-explosive, acid volcanoes (Krakatoa)
-oceanic v continental
-continental v continental


Destructive margins: what happens when oceanic plates and continental plates collide?

-oceanic crust is destroyed by subduction and melting at depth
-deep ocean trenches formed (e.g Perth-Chile trench)
-continental land mass is uplifted, compressed and buckled into fold mountains (e.g Andes)
-intermediate and deep focus earthquakes formed, they are explosive, acid volcanoes


Destructive margins: what happens when two continental plates collide?

-colliding plates, and any sediments between them, uplift and concertina into particularly high fold mountains (Himalayas)
-shallow-focus earthquakes
-continued compression and overflowing can result in fracture creating thrust fault and nappe


What process happens at conservative margins?

Plates move sideways past each other


What geographical features occur at conservative margins?

-shallow focus earthquakes (Haiti)


Give examples of exceptions to plate margins

-Hot spots near the centre of a plate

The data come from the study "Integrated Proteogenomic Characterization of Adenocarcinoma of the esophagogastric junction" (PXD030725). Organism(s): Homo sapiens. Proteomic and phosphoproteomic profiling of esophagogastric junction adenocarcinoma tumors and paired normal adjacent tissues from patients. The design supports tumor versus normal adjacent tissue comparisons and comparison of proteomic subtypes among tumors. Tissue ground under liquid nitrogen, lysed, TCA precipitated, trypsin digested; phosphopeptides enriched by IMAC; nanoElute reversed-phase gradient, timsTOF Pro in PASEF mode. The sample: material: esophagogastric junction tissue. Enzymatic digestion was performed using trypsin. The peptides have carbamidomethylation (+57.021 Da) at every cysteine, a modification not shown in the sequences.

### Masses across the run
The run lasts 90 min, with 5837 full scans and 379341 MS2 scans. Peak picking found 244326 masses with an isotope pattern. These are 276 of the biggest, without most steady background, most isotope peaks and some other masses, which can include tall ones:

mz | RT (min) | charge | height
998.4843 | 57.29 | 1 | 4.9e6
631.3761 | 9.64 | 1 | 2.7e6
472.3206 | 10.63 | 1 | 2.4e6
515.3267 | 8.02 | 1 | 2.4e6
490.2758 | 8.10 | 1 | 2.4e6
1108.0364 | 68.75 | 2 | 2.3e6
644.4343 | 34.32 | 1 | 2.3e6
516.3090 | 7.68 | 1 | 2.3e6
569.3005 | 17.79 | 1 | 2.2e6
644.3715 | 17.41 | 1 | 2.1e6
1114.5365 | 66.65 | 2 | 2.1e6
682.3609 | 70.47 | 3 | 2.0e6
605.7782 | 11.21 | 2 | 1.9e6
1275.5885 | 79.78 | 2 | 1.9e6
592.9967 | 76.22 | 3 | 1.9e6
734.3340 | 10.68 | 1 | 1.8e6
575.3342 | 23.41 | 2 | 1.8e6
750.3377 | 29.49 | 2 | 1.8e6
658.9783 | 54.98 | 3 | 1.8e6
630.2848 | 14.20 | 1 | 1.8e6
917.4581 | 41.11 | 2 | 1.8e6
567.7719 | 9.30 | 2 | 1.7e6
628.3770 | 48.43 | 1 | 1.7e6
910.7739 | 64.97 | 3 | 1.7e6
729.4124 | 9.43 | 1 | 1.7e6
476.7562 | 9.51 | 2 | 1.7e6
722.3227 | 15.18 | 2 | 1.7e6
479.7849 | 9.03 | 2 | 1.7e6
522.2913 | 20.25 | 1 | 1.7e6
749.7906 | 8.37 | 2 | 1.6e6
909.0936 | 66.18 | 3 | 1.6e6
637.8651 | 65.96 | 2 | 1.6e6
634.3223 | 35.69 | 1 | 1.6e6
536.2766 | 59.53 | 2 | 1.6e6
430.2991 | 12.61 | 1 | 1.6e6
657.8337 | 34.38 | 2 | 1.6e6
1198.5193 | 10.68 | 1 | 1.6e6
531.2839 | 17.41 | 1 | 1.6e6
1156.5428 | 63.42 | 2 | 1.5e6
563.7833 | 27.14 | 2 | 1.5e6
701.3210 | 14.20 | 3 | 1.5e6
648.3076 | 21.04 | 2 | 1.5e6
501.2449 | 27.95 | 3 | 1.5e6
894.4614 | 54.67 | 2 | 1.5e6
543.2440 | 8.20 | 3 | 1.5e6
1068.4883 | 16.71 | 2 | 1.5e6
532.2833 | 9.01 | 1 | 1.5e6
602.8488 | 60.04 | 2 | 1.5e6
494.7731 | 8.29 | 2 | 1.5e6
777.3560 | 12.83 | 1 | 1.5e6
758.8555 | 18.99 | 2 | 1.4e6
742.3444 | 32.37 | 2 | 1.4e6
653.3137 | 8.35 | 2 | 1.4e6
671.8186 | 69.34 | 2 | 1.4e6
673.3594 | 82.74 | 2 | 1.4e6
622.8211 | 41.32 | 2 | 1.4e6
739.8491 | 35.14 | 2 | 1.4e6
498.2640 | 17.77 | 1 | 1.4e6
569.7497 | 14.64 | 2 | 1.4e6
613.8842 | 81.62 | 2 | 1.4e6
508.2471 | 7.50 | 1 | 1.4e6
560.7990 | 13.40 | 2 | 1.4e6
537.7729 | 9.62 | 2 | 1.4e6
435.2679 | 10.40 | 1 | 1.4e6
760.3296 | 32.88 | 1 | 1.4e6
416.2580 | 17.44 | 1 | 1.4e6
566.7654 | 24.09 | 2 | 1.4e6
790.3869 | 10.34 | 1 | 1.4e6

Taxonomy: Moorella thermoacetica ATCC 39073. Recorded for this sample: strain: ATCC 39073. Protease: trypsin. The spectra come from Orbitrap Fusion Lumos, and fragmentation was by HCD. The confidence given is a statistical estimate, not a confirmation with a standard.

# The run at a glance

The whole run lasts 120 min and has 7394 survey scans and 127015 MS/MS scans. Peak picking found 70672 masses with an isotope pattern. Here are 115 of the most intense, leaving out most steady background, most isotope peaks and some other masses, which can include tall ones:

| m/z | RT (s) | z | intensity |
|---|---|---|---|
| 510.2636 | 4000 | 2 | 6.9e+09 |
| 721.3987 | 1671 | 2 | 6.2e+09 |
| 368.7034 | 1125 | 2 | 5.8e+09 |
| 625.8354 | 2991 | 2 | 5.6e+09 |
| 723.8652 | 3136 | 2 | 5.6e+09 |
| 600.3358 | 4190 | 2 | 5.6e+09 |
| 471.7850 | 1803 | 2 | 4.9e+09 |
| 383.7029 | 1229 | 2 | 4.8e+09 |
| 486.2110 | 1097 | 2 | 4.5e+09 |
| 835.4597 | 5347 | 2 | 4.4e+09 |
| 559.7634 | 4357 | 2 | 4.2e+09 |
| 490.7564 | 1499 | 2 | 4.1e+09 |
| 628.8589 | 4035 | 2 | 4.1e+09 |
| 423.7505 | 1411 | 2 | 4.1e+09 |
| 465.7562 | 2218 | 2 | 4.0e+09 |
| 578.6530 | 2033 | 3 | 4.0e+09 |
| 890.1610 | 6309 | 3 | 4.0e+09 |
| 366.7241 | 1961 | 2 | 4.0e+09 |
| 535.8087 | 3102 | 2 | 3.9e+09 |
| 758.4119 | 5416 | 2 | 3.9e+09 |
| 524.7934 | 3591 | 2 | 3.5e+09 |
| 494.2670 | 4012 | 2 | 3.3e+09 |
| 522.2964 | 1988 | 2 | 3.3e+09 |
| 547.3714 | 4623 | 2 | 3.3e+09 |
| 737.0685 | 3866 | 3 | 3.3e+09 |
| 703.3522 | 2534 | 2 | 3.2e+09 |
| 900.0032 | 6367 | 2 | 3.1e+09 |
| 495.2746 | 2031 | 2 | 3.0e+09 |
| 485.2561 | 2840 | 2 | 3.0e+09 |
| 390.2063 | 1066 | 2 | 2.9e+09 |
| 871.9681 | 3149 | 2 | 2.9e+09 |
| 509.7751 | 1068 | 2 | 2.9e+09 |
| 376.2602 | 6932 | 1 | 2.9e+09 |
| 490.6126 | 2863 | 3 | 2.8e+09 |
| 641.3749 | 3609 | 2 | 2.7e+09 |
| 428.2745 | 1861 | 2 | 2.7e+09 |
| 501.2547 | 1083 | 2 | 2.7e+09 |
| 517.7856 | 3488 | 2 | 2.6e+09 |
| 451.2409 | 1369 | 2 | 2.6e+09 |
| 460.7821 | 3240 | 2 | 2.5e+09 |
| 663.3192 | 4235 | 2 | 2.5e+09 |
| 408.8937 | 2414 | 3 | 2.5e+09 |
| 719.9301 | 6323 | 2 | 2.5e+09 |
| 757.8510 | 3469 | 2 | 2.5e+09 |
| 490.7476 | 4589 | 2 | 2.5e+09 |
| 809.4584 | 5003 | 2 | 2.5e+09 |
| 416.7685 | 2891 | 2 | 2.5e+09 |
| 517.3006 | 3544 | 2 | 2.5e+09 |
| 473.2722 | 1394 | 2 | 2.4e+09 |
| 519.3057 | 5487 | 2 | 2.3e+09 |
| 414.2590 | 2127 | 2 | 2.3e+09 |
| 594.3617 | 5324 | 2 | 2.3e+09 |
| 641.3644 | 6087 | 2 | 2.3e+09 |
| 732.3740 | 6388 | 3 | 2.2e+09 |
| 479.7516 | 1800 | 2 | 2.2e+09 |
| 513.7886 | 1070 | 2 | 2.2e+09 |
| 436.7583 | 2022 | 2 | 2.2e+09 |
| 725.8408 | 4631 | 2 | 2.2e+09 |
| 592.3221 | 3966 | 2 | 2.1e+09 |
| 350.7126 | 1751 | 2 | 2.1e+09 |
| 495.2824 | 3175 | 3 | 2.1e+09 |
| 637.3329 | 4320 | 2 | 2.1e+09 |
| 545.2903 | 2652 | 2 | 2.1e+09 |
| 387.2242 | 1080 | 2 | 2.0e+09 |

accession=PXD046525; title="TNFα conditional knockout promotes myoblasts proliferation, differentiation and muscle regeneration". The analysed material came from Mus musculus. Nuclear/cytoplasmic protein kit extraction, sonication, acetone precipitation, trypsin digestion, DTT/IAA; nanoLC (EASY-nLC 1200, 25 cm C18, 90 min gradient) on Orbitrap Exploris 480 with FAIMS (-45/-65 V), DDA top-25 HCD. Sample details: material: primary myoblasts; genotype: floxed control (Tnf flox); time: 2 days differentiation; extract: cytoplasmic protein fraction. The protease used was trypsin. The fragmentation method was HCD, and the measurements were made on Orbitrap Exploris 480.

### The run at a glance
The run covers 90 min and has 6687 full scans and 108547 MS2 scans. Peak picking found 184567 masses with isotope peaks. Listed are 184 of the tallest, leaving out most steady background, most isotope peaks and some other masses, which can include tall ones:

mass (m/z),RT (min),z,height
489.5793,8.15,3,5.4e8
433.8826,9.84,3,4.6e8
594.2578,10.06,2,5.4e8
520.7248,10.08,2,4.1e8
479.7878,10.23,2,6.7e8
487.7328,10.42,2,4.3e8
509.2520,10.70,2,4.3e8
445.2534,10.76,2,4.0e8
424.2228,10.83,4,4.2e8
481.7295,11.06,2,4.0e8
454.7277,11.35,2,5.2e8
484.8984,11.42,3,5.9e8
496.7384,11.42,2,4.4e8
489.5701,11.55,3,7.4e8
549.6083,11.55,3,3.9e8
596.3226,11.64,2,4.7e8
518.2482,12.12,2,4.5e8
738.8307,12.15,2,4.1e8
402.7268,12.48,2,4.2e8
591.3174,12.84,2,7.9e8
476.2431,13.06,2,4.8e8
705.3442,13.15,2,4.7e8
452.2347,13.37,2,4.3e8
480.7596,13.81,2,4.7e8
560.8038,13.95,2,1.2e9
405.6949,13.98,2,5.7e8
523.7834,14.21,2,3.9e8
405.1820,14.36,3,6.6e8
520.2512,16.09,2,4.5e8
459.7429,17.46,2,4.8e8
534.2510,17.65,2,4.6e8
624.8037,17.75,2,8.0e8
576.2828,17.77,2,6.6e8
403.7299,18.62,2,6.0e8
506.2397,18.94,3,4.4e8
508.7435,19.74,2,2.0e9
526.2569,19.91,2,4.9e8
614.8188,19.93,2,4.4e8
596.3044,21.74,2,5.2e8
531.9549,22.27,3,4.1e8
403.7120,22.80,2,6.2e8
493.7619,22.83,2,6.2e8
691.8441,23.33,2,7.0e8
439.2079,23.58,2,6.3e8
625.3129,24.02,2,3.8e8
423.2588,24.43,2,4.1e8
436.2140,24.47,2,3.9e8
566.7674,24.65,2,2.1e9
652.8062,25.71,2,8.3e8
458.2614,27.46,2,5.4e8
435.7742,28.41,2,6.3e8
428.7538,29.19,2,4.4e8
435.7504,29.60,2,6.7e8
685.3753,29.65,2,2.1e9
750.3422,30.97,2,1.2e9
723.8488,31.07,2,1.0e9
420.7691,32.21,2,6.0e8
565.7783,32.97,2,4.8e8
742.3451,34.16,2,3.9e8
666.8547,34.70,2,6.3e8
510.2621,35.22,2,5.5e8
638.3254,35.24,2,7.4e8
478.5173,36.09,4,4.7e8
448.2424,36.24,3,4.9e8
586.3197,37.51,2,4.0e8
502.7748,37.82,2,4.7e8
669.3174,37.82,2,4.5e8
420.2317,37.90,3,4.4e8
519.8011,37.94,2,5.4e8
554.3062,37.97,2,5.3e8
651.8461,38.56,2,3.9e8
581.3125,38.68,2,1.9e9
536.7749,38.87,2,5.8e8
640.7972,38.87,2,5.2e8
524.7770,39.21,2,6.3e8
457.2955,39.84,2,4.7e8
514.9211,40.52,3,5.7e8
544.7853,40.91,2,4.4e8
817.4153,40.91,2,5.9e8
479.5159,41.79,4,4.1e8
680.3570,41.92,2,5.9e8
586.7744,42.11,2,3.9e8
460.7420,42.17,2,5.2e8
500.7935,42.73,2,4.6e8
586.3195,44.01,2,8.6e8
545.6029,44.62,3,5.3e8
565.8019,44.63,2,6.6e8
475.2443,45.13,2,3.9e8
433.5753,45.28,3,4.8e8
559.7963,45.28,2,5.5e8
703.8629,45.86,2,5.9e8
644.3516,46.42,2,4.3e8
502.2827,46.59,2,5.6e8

-Basic volcanoes (Yellowstone)


How are ocean ridges formed?

-when plates move apart in oceanic areas. The space between plates is flooding with basaltic lava upwelling from below to form a ridge


Constructive margins: What geographical features also form at ocean ridges

-volcanic activity also occurs along these ridges forming submarine volcanoes which sometimes rise above sea level, such as Surtsey at the south of lceland


Destructive margins: how do island arcs form?

-during subduction the descending plate encounters hotter surroundings and this this coupled with the heat generated from friction begins to melt the plate
-as the material is less dense than the surrounding athenosphere, it begins to rise towards the surface as plutons of magma
-eventually these reach the surface and form complex, composite and explosive volcanoes